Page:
If you’re working with clients who are trying to negotiate contact with their children, you’ll know that using a contact centre is never their first choice. We know that child contact arrangements are difficult for everyone. But we also know that they’re essential in developing those long-lasting connections.
This week, we’re highlighting some of the biggest pain points parents have about using a contact centre. Understanding your client’s concerns can help you to encourage them, and understand that using a contact centre is the right path for them to take in order to move forward in the right way.
Your clients feel wronged.
If you’re representing the non-resident parent, they may feel that using a contact centre is unfair. They don’t have control, and don’t want to accept that this is the best way to see their children. And that’s understandable, because it’s only natural to want to interact with your child on your own terms.
In circumstances like these, it feels worse because your client will probably feel as though their ex-partner is calling the shots, which can make them even more reluctant to accept the contact available to them.
The contact feels unnatural.
No parent wants to have contact with their children in a strange place, on someone else’s terms, with little to do. That’s how your clients will view a contact centre, and for good reason in some cases.
Parents may also feel like they’re being watched, which could add tension to an already difficult situation. In the case of supervised contact, there’s no getting away from the fact that the sessions will be observed. It’s about ensuring that they understand that this is happening to keep the children safe, and as a means to progress contact wherever possible.
Parents, however, won’t often see it this way.
Everyone’s in the same boat.
Your clients may not recognise it at first, but in reality, both the non-resident and the resident parents share many of the same concerns.
Not being in control, not having contact on their terms, not wanting to put their children through this kind of situation. Both parents often feel this way, which means that they can find common ground.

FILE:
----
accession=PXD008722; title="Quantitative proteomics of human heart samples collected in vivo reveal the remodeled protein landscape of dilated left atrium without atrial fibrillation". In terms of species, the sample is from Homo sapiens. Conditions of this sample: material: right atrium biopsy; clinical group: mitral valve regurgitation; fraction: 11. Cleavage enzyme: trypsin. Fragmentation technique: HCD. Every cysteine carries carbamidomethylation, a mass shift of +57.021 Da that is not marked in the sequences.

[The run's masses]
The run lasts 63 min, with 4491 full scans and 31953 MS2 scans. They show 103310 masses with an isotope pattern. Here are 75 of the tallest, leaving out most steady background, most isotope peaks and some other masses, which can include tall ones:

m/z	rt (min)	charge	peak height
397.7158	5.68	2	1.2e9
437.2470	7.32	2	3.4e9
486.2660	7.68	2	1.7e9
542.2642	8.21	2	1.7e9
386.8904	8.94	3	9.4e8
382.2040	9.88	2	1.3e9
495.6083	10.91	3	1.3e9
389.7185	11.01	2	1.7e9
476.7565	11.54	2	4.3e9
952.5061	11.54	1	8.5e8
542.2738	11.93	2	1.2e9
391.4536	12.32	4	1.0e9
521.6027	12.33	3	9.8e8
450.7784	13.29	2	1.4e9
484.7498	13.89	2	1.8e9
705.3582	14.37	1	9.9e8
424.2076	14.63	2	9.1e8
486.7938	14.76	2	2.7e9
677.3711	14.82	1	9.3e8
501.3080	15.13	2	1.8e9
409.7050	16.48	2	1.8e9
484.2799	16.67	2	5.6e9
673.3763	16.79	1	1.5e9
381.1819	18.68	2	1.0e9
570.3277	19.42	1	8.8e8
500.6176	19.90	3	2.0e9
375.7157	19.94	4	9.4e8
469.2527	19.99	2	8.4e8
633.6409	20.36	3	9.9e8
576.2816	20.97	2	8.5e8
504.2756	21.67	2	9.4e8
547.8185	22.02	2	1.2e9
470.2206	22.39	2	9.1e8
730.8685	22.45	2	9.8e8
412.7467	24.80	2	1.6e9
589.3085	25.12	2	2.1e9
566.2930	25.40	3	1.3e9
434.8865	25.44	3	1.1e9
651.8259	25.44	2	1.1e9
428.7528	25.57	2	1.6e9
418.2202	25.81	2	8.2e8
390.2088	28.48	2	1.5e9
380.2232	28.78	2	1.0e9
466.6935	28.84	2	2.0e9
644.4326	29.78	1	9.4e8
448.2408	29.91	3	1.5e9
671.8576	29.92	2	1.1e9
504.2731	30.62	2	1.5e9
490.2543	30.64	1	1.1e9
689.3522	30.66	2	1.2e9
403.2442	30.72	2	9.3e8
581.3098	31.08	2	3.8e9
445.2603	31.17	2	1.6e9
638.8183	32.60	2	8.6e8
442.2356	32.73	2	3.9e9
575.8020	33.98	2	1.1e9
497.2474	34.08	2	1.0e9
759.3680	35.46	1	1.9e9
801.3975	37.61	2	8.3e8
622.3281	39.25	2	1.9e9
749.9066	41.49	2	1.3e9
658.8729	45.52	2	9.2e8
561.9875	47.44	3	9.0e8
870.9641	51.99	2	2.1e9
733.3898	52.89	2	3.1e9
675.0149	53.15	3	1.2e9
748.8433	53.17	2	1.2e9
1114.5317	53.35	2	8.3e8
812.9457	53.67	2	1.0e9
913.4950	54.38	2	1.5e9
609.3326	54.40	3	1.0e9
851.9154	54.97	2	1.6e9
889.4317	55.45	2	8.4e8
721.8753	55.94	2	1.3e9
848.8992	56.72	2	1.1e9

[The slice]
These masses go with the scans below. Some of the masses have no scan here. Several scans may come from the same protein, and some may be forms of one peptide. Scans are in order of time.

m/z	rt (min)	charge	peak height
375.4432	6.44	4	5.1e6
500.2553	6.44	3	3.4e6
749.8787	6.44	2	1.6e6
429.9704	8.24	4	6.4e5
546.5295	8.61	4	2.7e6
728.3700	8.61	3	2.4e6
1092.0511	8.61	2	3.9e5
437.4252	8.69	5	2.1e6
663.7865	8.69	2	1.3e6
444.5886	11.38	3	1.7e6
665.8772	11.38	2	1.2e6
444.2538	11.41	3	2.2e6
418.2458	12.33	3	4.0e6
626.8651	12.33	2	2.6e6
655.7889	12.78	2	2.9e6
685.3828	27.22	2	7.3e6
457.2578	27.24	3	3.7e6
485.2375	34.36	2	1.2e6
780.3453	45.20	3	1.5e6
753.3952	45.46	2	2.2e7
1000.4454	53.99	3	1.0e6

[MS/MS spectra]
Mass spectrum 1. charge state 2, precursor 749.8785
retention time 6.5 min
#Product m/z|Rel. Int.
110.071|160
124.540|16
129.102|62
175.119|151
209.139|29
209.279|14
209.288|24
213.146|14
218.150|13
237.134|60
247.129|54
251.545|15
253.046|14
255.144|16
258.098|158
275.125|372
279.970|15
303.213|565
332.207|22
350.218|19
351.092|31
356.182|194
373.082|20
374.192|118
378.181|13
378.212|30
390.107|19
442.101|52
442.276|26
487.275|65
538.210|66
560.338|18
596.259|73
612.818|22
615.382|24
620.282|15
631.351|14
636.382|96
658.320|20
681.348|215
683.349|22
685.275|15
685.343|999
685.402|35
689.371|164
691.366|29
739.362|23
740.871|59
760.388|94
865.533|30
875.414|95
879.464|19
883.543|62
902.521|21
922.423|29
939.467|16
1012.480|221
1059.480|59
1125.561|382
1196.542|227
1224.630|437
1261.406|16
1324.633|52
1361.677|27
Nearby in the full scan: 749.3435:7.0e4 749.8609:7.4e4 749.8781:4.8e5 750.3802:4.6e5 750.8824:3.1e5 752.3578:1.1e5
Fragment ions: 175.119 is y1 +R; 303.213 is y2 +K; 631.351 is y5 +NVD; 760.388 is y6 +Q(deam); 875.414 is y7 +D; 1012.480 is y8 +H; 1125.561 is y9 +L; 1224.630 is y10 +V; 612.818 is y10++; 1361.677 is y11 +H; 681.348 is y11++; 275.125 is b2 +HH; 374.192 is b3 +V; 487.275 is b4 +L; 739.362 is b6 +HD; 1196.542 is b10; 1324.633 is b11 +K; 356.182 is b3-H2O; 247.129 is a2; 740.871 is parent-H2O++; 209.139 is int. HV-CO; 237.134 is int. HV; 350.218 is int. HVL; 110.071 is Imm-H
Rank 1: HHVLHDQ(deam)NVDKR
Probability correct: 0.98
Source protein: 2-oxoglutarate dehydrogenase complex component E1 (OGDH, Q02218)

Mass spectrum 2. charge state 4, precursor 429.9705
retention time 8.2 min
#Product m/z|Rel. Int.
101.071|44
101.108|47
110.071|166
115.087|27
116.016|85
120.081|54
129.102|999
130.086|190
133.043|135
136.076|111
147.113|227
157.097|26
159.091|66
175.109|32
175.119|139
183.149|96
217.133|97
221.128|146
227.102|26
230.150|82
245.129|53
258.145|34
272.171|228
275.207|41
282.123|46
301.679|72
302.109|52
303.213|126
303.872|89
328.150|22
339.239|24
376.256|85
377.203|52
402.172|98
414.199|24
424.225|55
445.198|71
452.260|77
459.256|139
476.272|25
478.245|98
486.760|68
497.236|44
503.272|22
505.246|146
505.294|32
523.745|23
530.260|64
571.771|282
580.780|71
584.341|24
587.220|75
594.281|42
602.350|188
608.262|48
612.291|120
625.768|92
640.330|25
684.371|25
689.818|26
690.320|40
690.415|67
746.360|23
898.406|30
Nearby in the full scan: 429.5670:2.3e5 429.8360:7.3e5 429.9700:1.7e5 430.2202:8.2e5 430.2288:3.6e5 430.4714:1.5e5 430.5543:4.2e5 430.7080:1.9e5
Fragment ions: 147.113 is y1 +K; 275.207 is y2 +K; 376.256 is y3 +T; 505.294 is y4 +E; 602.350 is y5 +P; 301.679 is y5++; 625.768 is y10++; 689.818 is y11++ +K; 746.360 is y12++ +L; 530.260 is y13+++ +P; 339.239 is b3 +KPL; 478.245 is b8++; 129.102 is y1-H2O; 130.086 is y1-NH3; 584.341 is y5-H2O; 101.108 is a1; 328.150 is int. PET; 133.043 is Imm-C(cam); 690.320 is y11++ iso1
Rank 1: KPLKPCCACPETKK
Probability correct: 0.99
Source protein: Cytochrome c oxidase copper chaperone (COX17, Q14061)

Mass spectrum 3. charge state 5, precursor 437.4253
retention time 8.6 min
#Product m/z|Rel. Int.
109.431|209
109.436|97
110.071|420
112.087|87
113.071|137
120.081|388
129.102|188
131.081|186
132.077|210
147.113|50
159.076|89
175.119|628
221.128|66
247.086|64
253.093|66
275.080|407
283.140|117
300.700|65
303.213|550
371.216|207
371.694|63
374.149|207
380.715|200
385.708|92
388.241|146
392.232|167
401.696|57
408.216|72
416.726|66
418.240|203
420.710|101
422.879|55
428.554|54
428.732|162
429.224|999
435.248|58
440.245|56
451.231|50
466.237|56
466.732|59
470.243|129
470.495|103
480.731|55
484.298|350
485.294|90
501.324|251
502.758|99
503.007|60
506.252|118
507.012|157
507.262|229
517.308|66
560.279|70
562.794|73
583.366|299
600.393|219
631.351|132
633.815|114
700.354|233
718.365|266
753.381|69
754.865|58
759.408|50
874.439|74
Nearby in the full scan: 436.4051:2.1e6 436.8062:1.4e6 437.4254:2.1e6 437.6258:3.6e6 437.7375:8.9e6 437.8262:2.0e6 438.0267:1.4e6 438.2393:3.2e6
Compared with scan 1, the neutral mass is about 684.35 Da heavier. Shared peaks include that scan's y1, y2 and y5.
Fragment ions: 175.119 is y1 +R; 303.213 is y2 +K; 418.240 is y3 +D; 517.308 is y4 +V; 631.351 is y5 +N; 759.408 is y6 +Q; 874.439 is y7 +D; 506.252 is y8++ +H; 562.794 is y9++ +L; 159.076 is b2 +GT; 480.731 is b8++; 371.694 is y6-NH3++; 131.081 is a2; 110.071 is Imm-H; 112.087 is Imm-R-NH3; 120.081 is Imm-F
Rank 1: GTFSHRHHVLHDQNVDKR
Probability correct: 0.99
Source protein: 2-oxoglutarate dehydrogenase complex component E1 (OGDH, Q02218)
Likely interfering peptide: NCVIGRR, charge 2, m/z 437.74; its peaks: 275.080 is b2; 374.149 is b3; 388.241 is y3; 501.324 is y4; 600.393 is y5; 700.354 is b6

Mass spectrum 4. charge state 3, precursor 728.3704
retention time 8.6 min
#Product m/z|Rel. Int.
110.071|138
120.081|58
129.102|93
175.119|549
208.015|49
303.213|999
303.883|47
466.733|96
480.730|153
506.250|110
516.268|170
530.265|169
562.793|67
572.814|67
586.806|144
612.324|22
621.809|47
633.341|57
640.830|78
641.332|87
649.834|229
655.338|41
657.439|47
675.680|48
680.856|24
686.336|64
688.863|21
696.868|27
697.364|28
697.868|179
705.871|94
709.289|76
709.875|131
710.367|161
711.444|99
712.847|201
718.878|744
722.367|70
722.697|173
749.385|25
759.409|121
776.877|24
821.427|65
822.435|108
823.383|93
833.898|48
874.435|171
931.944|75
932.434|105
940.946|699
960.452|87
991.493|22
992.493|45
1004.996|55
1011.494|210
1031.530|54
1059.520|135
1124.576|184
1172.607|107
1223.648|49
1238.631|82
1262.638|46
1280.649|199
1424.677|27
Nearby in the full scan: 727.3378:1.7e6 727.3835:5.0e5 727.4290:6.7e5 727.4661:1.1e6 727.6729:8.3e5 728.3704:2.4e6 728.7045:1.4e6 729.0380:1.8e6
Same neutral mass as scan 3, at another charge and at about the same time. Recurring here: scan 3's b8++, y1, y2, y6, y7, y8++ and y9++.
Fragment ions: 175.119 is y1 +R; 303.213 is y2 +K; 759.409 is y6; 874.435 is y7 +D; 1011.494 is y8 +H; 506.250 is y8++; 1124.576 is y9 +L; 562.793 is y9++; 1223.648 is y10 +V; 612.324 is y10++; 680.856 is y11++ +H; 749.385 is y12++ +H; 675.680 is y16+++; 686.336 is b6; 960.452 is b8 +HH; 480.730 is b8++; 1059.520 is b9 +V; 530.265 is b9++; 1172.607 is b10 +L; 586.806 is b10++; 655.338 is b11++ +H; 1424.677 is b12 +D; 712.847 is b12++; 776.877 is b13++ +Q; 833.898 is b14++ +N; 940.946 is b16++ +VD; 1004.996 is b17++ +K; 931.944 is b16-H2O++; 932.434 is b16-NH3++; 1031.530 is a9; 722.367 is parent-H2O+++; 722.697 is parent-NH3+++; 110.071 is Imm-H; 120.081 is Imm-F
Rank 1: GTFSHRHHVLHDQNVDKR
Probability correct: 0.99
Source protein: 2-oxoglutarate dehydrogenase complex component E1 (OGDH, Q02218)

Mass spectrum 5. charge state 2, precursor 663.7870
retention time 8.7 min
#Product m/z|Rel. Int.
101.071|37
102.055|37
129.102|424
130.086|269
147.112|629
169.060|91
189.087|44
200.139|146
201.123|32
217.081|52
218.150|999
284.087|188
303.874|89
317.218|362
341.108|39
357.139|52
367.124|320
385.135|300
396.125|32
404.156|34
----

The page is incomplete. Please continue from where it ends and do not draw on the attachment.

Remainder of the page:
If there’s no risk involved, encouraging your clients to see it from the other parent’s point of view may help them realise that everyone is in the same boat. This means they’re more likely to accept the contact, and it can be more productive for everyone involved.
And most importantly, the children get the best chance at having meaningful connections with both of their parents.
Starting Point is different.
At Starting Point, we hear these concerns a lot. And we’re listening. That’s why we go above and beyond to make our space a place where your clients would want to spend time with their children, not just because they have to. With us, you get more than a room with a few old toys in the corner.
We’ve designed Starting Point to feel as natural as it can be when your clients are having contact with their children. From indoor games and outdoor activities, to food and toys, we do all we can to foster a place where meaningful contact can be made.
Children first, always.
When it comes to contact, the needs of the children must be at the centre of every decision.
At Starting Point, your client’s children are at the centre of everything we do. We provide a safe place where parents can build meaningful relationships with their children.
If progressing contact is a possibility for your client, then they need somewhere that appreciates and supports the long-term journey and investment. And however we can support that, that’s what we’ll do.
If you’re looking for a contact centre that will put children first, and create a no-judgement, neutral space for your client’s contact, then look no further. Get in touch with us today and let’s see how Starting Point can help.